Transfer function analysis of dynamic cerebral autoregulation in preeclampsia.

Published

Journal Article

OBJECTIVE: The cerebral circulatory effects of preeclampsia on the latency (phase) and the efficiency (gain) of the cerebral autoregulatory response is unknown. Preeclampsia causes a progressive impairment of the cerebral autoregulatory response. We sought to identify these dynamic cerebral autoregulation changes in preeclampsia. STUDY DESIGN: We simultaneously measured continuously beat to beat outputs of mean arterial pressure (MAP) (Pilot 9200) and beat to beat, systolic, diastolic, and mean cerebral blood flow (MCBFV) (Nicolet Vascular TCD) for 2min with the patient during supine rest. Five preeclamptic and 5 matched normotensive controls were studied. R-R intervals, MAP, and MCBFV were analyzed in the frequency domain. Data sets were fast Fourier transformed and power spectral densities were calculated. We calculated the phase angle (which represents the temporal relationship between the MAP and mean MCBFV) and the transfer function (amplitude or gain between changes in the MCBFV signal and the MAP signal). All continuous data was compared between the two groups using T tests. RESULTS: We identified a significant difference between (1) the gain between the normotensive and preeclamptic groups (.29±.07 vs .10±.04) (p<.01, and (2) the phase angle (59±12 vs 129±31), p<.01. The preeclamptic group showed significant decrease in gain but an increase in phase angle). CONCLUSION: Preeclampsia paradoxically results in a significant improvement in dynamic cerebral autoregulation as demonstrated by an increase in phase and a decrease in gain. Clinical studies that can systematically assess the progression of these dynamic autoregulation changes are needed.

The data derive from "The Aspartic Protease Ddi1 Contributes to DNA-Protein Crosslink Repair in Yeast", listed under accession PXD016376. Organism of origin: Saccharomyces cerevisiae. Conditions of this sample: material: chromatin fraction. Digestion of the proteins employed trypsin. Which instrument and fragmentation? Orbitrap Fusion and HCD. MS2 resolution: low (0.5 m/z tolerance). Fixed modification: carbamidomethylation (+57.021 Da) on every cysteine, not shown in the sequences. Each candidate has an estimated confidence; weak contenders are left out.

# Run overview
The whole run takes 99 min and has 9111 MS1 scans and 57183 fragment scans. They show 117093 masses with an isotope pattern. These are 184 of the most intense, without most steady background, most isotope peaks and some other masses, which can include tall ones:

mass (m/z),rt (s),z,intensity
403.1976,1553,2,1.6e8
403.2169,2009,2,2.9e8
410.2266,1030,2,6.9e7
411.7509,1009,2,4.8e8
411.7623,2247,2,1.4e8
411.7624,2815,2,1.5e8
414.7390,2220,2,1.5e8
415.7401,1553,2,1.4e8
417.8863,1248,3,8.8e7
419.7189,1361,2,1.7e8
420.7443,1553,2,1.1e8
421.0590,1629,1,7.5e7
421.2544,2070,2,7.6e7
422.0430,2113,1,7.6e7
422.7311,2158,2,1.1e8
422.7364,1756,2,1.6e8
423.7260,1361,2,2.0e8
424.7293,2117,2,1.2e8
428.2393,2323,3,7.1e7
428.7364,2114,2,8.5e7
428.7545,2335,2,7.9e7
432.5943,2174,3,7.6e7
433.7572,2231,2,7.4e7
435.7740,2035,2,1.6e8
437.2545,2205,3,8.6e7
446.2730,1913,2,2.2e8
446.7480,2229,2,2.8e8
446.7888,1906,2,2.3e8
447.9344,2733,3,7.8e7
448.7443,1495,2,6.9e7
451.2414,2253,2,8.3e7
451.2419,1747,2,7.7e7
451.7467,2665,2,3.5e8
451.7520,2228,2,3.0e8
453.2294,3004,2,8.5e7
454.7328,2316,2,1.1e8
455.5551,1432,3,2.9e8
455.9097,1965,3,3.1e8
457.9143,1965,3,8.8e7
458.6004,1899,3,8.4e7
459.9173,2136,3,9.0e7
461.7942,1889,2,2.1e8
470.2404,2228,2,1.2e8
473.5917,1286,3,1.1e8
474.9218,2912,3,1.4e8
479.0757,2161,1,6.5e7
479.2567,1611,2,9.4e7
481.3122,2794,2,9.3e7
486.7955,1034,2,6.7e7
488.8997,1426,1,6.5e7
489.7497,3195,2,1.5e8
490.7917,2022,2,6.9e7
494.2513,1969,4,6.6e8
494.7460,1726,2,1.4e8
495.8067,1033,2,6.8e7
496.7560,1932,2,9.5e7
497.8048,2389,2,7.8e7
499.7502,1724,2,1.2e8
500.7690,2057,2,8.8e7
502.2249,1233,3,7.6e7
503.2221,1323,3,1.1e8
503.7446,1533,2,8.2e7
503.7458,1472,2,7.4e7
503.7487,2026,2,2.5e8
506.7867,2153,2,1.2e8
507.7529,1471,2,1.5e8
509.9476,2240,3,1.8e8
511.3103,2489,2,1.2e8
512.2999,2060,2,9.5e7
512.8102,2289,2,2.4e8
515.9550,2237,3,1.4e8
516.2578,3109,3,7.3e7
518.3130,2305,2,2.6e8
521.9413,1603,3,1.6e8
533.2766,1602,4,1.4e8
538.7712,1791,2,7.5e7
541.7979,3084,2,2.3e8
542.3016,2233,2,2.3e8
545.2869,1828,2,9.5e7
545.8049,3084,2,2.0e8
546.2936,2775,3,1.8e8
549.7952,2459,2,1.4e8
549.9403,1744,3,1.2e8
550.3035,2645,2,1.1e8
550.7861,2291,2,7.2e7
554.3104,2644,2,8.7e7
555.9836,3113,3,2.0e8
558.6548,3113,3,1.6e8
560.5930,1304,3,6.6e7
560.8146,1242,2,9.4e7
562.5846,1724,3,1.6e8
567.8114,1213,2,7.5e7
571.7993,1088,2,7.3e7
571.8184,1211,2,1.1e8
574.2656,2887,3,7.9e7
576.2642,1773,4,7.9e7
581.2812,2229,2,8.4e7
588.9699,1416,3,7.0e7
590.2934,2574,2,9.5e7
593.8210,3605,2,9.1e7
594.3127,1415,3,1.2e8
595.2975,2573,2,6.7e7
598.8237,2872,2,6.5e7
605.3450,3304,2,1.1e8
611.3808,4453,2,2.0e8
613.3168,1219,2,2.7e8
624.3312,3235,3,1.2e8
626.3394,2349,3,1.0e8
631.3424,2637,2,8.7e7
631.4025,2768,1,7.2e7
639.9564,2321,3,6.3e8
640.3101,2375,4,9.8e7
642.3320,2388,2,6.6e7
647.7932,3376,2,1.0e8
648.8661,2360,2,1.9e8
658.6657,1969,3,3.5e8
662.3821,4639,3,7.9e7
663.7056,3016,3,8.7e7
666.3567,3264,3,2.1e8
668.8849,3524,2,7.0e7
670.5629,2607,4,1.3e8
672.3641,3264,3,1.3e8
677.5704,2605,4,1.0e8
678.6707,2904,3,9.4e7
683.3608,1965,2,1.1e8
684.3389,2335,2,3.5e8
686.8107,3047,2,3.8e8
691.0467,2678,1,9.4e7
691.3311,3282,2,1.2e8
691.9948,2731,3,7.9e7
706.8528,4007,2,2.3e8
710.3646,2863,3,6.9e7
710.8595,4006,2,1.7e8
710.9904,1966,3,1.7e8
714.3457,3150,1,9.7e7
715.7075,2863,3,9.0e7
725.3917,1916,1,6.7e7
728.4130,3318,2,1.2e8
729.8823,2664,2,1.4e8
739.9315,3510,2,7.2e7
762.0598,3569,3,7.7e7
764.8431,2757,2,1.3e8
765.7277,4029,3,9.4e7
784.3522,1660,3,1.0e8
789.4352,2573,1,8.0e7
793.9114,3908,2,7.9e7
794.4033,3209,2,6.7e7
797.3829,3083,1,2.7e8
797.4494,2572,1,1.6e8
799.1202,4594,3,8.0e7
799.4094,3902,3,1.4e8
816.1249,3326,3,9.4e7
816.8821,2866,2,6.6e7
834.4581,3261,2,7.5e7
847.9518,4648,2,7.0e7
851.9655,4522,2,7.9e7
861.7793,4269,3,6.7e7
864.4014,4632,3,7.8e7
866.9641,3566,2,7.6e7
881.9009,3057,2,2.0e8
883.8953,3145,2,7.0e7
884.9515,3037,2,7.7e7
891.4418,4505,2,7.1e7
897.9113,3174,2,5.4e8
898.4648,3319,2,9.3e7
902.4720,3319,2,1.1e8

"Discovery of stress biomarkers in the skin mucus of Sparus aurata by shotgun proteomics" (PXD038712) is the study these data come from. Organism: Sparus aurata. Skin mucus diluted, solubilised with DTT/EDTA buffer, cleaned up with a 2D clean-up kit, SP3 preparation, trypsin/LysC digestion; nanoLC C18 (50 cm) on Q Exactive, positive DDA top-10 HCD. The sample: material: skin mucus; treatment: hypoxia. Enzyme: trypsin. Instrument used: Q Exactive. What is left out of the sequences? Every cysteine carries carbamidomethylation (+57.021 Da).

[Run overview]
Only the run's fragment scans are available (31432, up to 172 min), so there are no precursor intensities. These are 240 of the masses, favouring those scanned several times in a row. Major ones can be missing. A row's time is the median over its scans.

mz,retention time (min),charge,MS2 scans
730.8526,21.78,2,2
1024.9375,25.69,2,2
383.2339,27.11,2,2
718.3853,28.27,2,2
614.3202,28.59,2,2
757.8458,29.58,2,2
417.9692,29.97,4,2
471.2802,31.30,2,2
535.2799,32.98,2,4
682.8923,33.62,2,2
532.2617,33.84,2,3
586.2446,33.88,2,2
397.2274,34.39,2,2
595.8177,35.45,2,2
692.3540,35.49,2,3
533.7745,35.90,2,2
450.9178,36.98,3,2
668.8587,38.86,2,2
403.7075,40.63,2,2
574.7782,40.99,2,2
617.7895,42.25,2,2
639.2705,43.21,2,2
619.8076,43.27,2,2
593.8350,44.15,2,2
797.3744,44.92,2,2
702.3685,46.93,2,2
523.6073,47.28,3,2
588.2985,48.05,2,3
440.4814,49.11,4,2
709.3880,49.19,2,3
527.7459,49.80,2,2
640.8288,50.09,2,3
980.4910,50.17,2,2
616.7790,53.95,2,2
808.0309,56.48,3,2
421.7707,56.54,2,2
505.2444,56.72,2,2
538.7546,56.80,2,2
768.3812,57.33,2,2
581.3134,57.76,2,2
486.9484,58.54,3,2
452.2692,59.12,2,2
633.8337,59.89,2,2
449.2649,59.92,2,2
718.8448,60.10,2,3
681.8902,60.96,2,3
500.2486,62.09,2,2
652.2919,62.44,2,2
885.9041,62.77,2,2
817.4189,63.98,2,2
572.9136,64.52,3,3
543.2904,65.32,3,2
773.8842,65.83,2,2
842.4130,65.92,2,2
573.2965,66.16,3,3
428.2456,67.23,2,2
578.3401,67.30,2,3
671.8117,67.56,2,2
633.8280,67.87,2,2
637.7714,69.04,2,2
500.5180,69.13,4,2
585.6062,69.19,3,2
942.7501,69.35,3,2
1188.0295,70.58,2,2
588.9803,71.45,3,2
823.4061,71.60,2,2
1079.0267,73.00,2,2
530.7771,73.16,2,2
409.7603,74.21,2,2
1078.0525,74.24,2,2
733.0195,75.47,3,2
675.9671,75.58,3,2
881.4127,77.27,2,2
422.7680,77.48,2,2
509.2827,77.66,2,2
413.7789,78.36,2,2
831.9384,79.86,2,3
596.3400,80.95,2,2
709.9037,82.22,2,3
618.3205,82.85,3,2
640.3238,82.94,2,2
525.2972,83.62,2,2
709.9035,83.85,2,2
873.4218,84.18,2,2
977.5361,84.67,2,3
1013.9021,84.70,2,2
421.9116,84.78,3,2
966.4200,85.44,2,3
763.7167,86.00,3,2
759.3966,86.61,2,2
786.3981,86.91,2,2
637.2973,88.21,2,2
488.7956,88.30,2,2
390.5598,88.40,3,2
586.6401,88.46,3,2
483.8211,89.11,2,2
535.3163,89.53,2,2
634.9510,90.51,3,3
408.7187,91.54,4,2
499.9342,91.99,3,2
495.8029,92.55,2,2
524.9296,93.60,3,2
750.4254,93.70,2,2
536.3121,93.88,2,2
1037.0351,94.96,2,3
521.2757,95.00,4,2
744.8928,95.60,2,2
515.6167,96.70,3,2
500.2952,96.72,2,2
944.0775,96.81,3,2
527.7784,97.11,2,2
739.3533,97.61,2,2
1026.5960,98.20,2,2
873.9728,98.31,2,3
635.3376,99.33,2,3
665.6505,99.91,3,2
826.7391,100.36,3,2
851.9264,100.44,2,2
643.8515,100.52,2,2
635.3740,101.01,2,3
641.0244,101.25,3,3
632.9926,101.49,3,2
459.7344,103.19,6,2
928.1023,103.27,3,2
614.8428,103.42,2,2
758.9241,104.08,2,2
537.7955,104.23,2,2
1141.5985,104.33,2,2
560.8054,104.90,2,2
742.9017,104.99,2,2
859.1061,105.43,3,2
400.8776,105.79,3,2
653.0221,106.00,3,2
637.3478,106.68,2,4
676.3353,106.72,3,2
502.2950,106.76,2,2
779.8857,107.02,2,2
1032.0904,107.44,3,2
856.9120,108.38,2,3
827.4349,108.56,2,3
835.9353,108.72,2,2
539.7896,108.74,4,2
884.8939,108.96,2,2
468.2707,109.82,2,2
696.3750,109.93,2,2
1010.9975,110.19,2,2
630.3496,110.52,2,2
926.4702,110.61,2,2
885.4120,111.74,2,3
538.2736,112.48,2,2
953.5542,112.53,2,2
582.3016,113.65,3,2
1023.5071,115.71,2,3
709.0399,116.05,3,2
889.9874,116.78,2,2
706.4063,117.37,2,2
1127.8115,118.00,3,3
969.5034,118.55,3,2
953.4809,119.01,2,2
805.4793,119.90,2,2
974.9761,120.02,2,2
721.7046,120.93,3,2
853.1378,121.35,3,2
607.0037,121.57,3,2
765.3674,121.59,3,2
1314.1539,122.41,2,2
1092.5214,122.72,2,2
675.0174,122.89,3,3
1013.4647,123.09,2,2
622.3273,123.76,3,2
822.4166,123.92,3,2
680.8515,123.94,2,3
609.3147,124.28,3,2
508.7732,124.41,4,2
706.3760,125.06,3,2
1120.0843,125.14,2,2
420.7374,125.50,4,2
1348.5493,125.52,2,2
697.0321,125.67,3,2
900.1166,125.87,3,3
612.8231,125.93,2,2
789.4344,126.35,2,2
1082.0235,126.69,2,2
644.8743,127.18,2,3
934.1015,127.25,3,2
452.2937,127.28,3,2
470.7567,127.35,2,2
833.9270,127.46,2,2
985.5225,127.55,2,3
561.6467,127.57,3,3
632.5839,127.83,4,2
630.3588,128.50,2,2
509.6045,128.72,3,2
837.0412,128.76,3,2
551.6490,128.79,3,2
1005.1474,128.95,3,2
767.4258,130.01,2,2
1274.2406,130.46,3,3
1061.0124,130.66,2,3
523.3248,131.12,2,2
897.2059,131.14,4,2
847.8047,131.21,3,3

Full Text

Duke Authors

Cited Authors

  • Williams, KP; Galerneau, F; Small, M

Published Date

  • October 2015

Published In

Volume / Issue

  • 5 / 4

Start / End Page

  • 322 - 324

PubMed ID

  • 26597748

Pubmed Central ID

  • 26597748

Electronic International Standard Serial Number (EISSN)

  • 2210-7797

Digital Object Identifier (DOI)

  • 10.1016/j.preghy.2015.09.001

Language

  • eng

Conference Location

  • Netherlands